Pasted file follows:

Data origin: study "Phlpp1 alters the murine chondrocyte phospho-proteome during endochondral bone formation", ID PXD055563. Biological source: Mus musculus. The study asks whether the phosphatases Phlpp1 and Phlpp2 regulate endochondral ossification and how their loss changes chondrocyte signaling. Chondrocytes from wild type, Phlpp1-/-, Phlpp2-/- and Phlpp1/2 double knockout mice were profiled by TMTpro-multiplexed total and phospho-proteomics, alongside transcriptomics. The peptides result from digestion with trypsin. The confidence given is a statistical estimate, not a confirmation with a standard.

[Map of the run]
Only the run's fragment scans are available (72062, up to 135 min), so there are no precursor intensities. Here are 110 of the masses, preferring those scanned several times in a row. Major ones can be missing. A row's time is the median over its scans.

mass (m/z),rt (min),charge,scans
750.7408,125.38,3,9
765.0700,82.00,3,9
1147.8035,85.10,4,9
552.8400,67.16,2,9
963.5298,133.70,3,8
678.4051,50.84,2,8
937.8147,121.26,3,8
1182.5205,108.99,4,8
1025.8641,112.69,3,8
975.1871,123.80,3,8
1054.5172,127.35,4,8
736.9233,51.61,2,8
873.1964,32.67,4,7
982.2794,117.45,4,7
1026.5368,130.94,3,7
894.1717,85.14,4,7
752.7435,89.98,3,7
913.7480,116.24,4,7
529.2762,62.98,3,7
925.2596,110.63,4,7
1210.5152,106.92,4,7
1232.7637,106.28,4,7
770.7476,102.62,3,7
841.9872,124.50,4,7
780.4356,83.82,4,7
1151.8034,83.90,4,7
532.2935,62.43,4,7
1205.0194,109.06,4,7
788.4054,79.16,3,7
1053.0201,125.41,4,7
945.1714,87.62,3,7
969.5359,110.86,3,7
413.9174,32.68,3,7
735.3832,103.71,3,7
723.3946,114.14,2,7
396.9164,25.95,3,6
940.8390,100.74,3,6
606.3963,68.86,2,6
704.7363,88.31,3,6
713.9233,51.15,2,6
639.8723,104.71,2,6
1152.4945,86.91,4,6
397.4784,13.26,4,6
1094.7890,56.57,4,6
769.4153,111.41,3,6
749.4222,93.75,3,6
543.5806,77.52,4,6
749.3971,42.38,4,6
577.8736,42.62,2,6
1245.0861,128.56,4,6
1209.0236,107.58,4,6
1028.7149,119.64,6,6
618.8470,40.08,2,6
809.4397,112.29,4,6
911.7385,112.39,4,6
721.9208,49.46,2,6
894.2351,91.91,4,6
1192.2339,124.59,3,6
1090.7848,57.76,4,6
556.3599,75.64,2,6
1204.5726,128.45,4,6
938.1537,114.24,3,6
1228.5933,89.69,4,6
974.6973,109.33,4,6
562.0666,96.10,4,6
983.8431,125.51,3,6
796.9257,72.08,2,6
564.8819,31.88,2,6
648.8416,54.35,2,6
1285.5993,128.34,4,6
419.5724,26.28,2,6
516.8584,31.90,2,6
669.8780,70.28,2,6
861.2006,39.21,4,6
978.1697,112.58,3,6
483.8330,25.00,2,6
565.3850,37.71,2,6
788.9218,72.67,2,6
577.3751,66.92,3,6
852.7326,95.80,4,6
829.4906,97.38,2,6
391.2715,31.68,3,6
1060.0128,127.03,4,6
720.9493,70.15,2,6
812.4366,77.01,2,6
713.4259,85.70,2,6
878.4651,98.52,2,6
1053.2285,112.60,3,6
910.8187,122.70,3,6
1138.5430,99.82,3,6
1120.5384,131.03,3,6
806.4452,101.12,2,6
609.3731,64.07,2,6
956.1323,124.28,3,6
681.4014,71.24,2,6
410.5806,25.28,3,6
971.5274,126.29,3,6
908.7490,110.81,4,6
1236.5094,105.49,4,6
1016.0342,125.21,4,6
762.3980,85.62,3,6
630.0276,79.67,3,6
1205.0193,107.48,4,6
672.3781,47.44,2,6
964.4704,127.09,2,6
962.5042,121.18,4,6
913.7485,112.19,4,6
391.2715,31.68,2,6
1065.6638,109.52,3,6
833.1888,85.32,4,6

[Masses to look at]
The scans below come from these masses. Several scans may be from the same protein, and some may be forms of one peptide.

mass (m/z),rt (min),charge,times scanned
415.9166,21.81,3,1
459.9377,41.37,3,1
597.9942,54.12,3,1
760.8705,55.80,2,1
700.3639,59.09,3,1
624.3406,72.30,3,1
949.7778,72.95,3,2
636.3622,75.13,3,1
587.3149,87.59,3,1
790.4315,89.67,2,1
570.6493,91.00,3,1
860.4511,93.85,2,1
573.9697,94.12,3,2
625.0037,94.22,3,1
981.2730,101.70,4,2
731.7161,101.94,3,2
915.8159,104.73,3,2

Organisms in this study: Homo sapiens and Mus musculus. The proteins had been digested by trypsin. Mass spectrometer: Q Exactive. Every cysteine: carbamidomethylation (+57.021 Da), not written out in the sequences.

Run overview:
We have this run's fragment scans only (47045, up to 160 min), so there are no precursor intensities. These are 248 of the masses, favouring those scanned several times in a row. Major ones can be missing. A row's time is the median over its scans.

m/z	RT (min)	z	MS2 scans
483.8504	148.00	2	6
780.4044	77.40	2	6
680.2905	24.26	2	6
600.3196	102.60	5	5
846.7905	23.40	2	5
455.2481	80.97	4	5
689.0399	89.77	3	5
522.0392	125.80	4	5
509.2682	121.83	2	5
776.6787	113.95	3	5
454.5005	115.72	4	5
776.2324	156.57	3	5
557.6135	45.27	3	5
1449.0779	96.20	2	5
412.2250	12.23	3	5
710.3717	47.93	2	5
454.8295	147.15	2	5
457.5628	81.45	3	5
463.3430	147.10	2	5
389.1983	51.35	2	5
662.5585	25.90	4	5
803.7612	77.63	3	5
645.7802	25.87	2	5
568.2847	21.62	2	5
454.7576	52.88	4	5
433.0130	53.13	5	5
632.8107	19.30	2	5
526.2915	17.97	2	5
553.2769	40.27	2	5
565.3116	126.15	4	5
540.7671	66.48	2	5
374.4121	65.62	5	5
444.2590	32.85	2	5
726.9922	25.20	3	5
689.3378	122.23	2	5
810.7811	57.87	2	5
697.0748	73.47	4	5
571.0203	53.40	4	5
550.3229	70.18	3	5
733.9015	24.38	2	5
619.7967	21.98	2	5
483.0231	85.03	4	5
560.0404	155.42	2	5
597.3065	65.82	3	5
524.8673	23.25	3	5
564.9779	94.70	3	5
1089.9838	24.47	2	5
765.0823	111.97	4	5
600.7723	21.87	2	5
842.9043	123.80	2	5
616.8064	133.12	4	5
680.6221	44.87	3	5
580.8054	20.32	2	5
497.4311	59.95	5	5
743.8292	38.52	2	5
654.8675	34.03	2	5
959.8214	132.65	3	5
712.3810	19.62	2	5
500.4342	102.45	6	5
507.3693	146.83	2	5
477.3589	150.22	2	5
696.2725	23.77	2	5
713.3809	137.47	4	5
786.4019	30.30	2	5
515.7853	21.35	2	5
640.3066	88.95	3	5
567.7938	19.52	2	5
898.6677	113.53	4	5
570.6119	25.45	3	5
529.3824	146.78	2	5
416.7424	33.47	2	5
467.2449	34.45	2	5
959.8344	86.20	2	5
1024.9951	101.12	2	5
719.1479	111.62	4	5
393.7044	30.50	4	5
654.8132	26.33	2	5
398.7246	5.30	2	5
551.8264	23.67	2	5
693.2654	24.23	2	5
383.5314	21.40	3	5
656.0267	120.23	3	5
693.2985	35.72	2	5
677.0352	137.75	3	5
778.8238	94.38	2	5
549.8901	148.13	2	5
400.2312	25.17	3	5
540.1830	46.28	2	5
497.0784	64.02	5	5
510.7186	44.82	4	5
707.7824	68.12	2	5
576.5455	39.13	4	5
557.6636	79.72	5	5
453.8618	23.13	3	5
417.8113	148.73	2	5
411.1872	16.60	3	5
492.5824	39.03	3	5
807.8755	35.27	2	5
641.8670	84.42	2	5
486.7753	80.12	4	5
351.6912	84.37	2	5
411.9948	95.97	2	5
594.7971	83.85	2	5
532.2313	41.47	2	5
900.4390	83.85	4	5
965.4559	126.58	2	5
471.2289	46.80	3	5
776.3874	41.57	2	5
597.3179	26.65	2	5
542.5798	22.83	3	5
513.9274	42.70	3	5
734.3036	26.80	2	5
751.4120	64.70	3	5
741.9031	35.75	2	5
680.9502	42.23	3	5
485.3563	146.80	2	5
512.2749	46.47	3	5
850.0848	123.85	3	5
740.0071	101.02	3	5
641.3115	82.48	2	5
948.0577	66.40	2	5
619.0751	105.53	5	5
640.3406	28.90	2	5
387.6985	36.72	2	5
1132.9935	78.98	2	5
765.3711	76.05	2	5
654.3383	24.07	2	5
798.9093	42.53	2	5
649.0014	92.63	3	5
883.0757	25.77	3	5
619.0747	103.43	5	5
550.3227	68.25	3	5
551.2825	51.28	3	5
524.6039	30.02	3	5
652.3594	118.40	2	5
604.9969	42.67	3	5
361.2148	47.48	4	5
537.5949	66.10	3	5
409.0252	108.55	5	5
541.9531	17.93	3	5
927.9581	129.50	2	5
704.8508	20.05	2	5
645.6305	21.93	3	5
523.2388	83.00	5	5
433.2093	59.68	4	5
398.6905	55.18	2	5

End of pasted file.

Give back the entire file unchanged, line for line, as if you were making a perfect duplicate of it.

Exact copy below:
Data origin: study "Phlpp1 alters the murine chondrocyte phospho-proteome during endochondral bone formation", ID PXD055563. Biological source: Mus musculus. The study asks whether the phosphatases Phlpp1 and Phlpp2 regulate endochondral ossification and how their loss changes chondrocyte signaling. Chondrocytes from wild type, Phlpp1-/-, Phlpp2-/- and Phlpp1/2 double knockout mice were profiled by TMTpro-multiplexed total and phospho-proteomics, alongside transcriptomics. The peptides result from digestion with trypsin. The confidence given is a statistical estimate, not a confirmation with a standard.

[Map of the run]
Only the run's fragment scans are available (72062, up to 135 min), so there are no precursor intensities. Here are 110 of the masses, preferring those scanned several times in a row. Major ones can be missing. A row's time is the median over its scans.

mass (m/z),rt (min),charge,scans
750.7408,125.38,3,9
765.0700,82.00,3,9
1147.8035,85.10,4,9
552.8400,67.16,2,9
963.5298,133.70,3,8
678.4051,50.84,2,8
937.8147,121.26,3,8
1182.5205,108.99,4,8
1025.8641,112.69,3,8
975.1871,123.80,3,8
1054.5172,127.35,4,8
736.9233,51.61,2,8
873.1964,32.67,4,7
982.2794,117.45,4,7
1026.5368,130.94,3,7
894.1717,85.14,4,7
752.7435,89.98,3,7
913.7480,116.24,4,7
529.2762,62.98,3,7
925.2596,110.63,4,7
1210.5152,106.92,4,7
1232.7637,106.28,4,7
770.7476,102.62,3,7
841.9872,124.50,4,7
780.4356,83.82,4,7
1151.8034,83.90,4,7
532.2935,62.43,4,7
1205.0194,109.06,4,7
788.4054,79.16,3,7
1053.0201,125.41,4,7
945.1714,87.62,3,7
969.5359,110.86,3,7
413.9174,32.68,3,7
735.3832,103.71,3,7
723.3946,114.14,2,7
396.9164,25.95,3,6
940.8390,100.74,3,6
606.3963,68.86,2,6
704.7363,88.31,3,6
713.9233,51.15,2,6
639.8723,104.71,2,6
1152.4945,86.91,4,6
397.4784,13.26,4,6
1094.7890,56.57,4,6
769.4153,111.41,3,6
749.4222,93.75,3,6
543.5806,77.52,4,6
749.3971,42.38,4,6
577.8736,42.62,2,6
1245.0861,128.56,4,6
1209.0236,107.58,4,6
1028.7149,119.64,6,6
618.8470,40.08,2,6
809.4397,112.29,4,6
911.7385,112.39,4,6
721.9208,49.46,2,6
894.2351,91.91,4,6
1192.2339,124.59,3,6
1090.7848,57.76,4,6
556.3599,75.64,2,6
1204.5726,128.45,4,6
938.1537,114.24,3,6
1228.5933,89.69,4,6
974.6973,109.33,4,6
562.0666,96.10,4,6
983.8431,125.51,3,6
796.9257,72.08,2,6
564.8819,31.88,2,6
648.8416,54.35,2,6
1285.5993,128.34,4,6
419.5724,26.28,2,6
516.8584,31.90,2,6
669.8780,70.28,2,6
861.2006,39.21,4,6
978.1697,112.58,3,6
483.8330,25.00,2,6
565.3850,37.71,2,6
788.9218,72.67,2,6
577.3751,66.92,3,6
852.7326,95.80,4,6
829.4906,97.38,2,6
391.2715,31.68,3,6
1060.0128,127.03,4,6
720.9493,70.15,2,6
812.4366,77.01,2,6
713.4259,85.70,2,6
878.4651,98.52,2,6
1053.2285,112.60,3,6
910.8187,122.70,3,6
1138.5430,99.82,3,6
1120.5384,131.03,3,6
806.4452,101.12,2,6
609.3731,64.07,2,6
956.1323,124.28,3,6
681.4014,71.24,2,6
410.5806,25.28,3,6
971.5274,126.29,3,6
908.7490,110.81,4,6
1236.5094,105.49,4,6
1016.0342,125.21,4,6
762.3980,85.62,3,6
630.0276,79.67,3,6
1205.0193,107.48,4,6
672.3781,47.44,2,6
964.4704,127.09,2,6
962.5042,121.18,4,6
913.7485,112.19,4,6
391.2715,31.68,2,6
1065.6638,109.52,3,6
833.1888,85.32,4,6

[Masses to look at]
The scans below come from these masses. Several scans may be from the same protein, and some may be forms of one peptide.

mass (m/z),rt (min),charge,times scanned
415.9166,21.81,3,1
459.9377,41.37,3,1
597.9942,54.12,3,1
760.8705,55.80,2,1
700.3639,59.09,3,1
624.3406,72.30,3,1
949.7778,72.95,3,2
636.3622,75.13,3,1
587.3149,87.59,3,1
790.4315,89.67,2,1
570.6493,91.00,3,1
860.4511,93.85,2,1
573.9697,94.12,3,2
625.0037,94.22,3,1
981.2730,101.70,4,2
731.7161,101.94,3,2
915.8159,104.73,3,2

Organisms in this study: Homo sapiens and Mus musculus. The proteins had been digested by trypsin. Mass spectrometer: Q Exactive. Every cysteine: carbamidomethylation (+57.021 Da), not written out in the sequences.

Run overview:
We have this run's fragment scans only (47045, up to 160 min), so there are no precursor intensities. These are 248 of the masses, favouring those scanned several times in a row. Major ones can be missing. A row's time is the median over its scans.

m/z	RT (min)	z	MS2 scans
483.8504	148.00	2	6
780.4044	77.40	2	6
680.2905	24.26	2	6
600.3196	102.60	5	5
846.7905	23.40	2	5
455.2481	80.97	4	5
689.0399	89.77	3	5
522.0392	125.80	4	5
509.2682	121.83	2	5
776.6787	113.95	3	5
454.5005	115.72	4	5
776.2324	156.57	3	5
557.6135	45.27	3	5
1449.0779	96.20	2	5
412.2250	12.23	3	5
710.3717	47.93	2	5
454.8295	147.15	2	5
457.5628	81.45	3	5
463.3430	147.10	2	5
389.1983	51.35	2	5
662.5585	25.90	4	5
803.7612	77.63	3	5
645.7802	25.87	2	5
568.2847	21.62	2	5
454.7576	52.88	4	5
433.0130	53.13	5	5
632.8107	19.30	2	5
526.2915	17.97	2	5
553.2769	40.27	2	5
565.3116	126.15	4	5
540.7671	66.48	2	5
374.4121	65.62	5	5
444.2590	32.85	2	5
726.9922	25.20	3	5
689.3378	122.23	2	5
810.7811	57.87	2	5
697.0748	73.47	4	5
571.0203	53.40	4	5
550.3229	70.18	3	5
733.9015	24.38	2	5
619.7967	21.98	2	5
483.0231	85.03	4	5
560.0404	155.42	2	5
597.3065	65.82	3	5
524.8673	23.25	3	5
564.9779	94.70	3	5
1089.9838	24.47	2	5
765.0823	111.97	4	5
600.7723	21.87	2	5
842.9043	123.80	2	5
616.8064	133.12	4	5
680.6221	44.87	3	5
580.8054	20.32	2	5
497.4311	59.95	5	5
743.8292	38.52	2	5
654.8675	34.03	2	5
959.8214	132.65	3	5
712.3810	19.62	2	5
500.4342	102.45	6	5
507.3693	146.83	2	5
477.3589	150.22	2	5
696.2725	23.77	2	5
713.3809	137.47	4	5
786.4019	30.30	2	5
515.7853	21.35	2	5
640.3066	88.95	3	5
567.7938	19.52	2	5
898.6677	113.53	4	5
570.6119	25.45	3	5
529.3824	146.78	2	5
416.7424	33.47	2	5
467.2449	34.45	2	5
959.8344	86.20	2	5
1024.9951	101.12	2	5
719.1479	111.62	4	5
393.7044	30.50	4	5
654.8132	26.33	2	5
398.7246	5.30	2	5
551.8264	23.67	2	5
693.2654	24.23	2	5
383.5314	21.40	3	5
656.0267	120.23	3	5
693.2985	35.72	2	5
677.0352	137.75	3	5
778.8238	94.38	2	5
549.8901	148.13	2	5
400.2312	25.17	3	5
540.1830	46.28	2	5
497.0784	64.02	5	5
510.7186	44.82	4	5
707.7824	68.12	2	5
576.5455	39.13	4	5
557.6636	79.72	5	5
453.8618	23.13	3	5
417.8113	148.73	2	5
411.1872	16.60	3	5
492.5824	39.03	3	5
807.8755	35.27	2	5
641.8670	84.42	2	5
486.7753	80.12	4	5
351.6912	84.37	2	5
411.9948	95.97	2	5
594.7971	83.85	2	5
532.2313	41.47	2	5
900.4390	83.85	4	5
965.4559	126.58	2	5
471.2289	46.80	3	5
776.3874	41.57	2	5
597.3179	26.65	2	5
542.5798	22.83	3	5
513.9274	42.70	3	5
734.3036	26.80	2	5
751.4120	64.70	3	5
741.9031	35.75	2	5
680.9502	42.23	3	5
485.3563	146.80	2	5
512.2749	46.47	3	5
850.0848	123.85	3	5
740.0071	101.02	3	5
641.3115	82.48	2	5
948.0577	66.40	2	5
619.0751	105.53	5	5
640.3406	28.90	2	5
387.6985	36.72	2	5
1132.9935	78.98	2	5
765.3711	76.05	2	5
654.3383	24.07	2	5
798.9093	42.53	2	5
649.0014	92.63	3	5
883.0757	25.77	3	5
619.0747	103.43	5	5
550.3227	68.25	3	5
551.2825	51.28	3	5
524.6039	30.02	3	5
652.3594	118.40	2	5
604.9969	42.67	3	5
361.2148	47.48	4	5
537.5949	66.10	3	5
409.0252	108.55	5	5
541.9531	17.93	3	5
927.9581	129.50	2	5
704.8508	20.05	2	5
645.6305	21.93	3	5
523.2388	83.00	5	5
433.2093	59.68	4	5
398.6905	55.18	2	5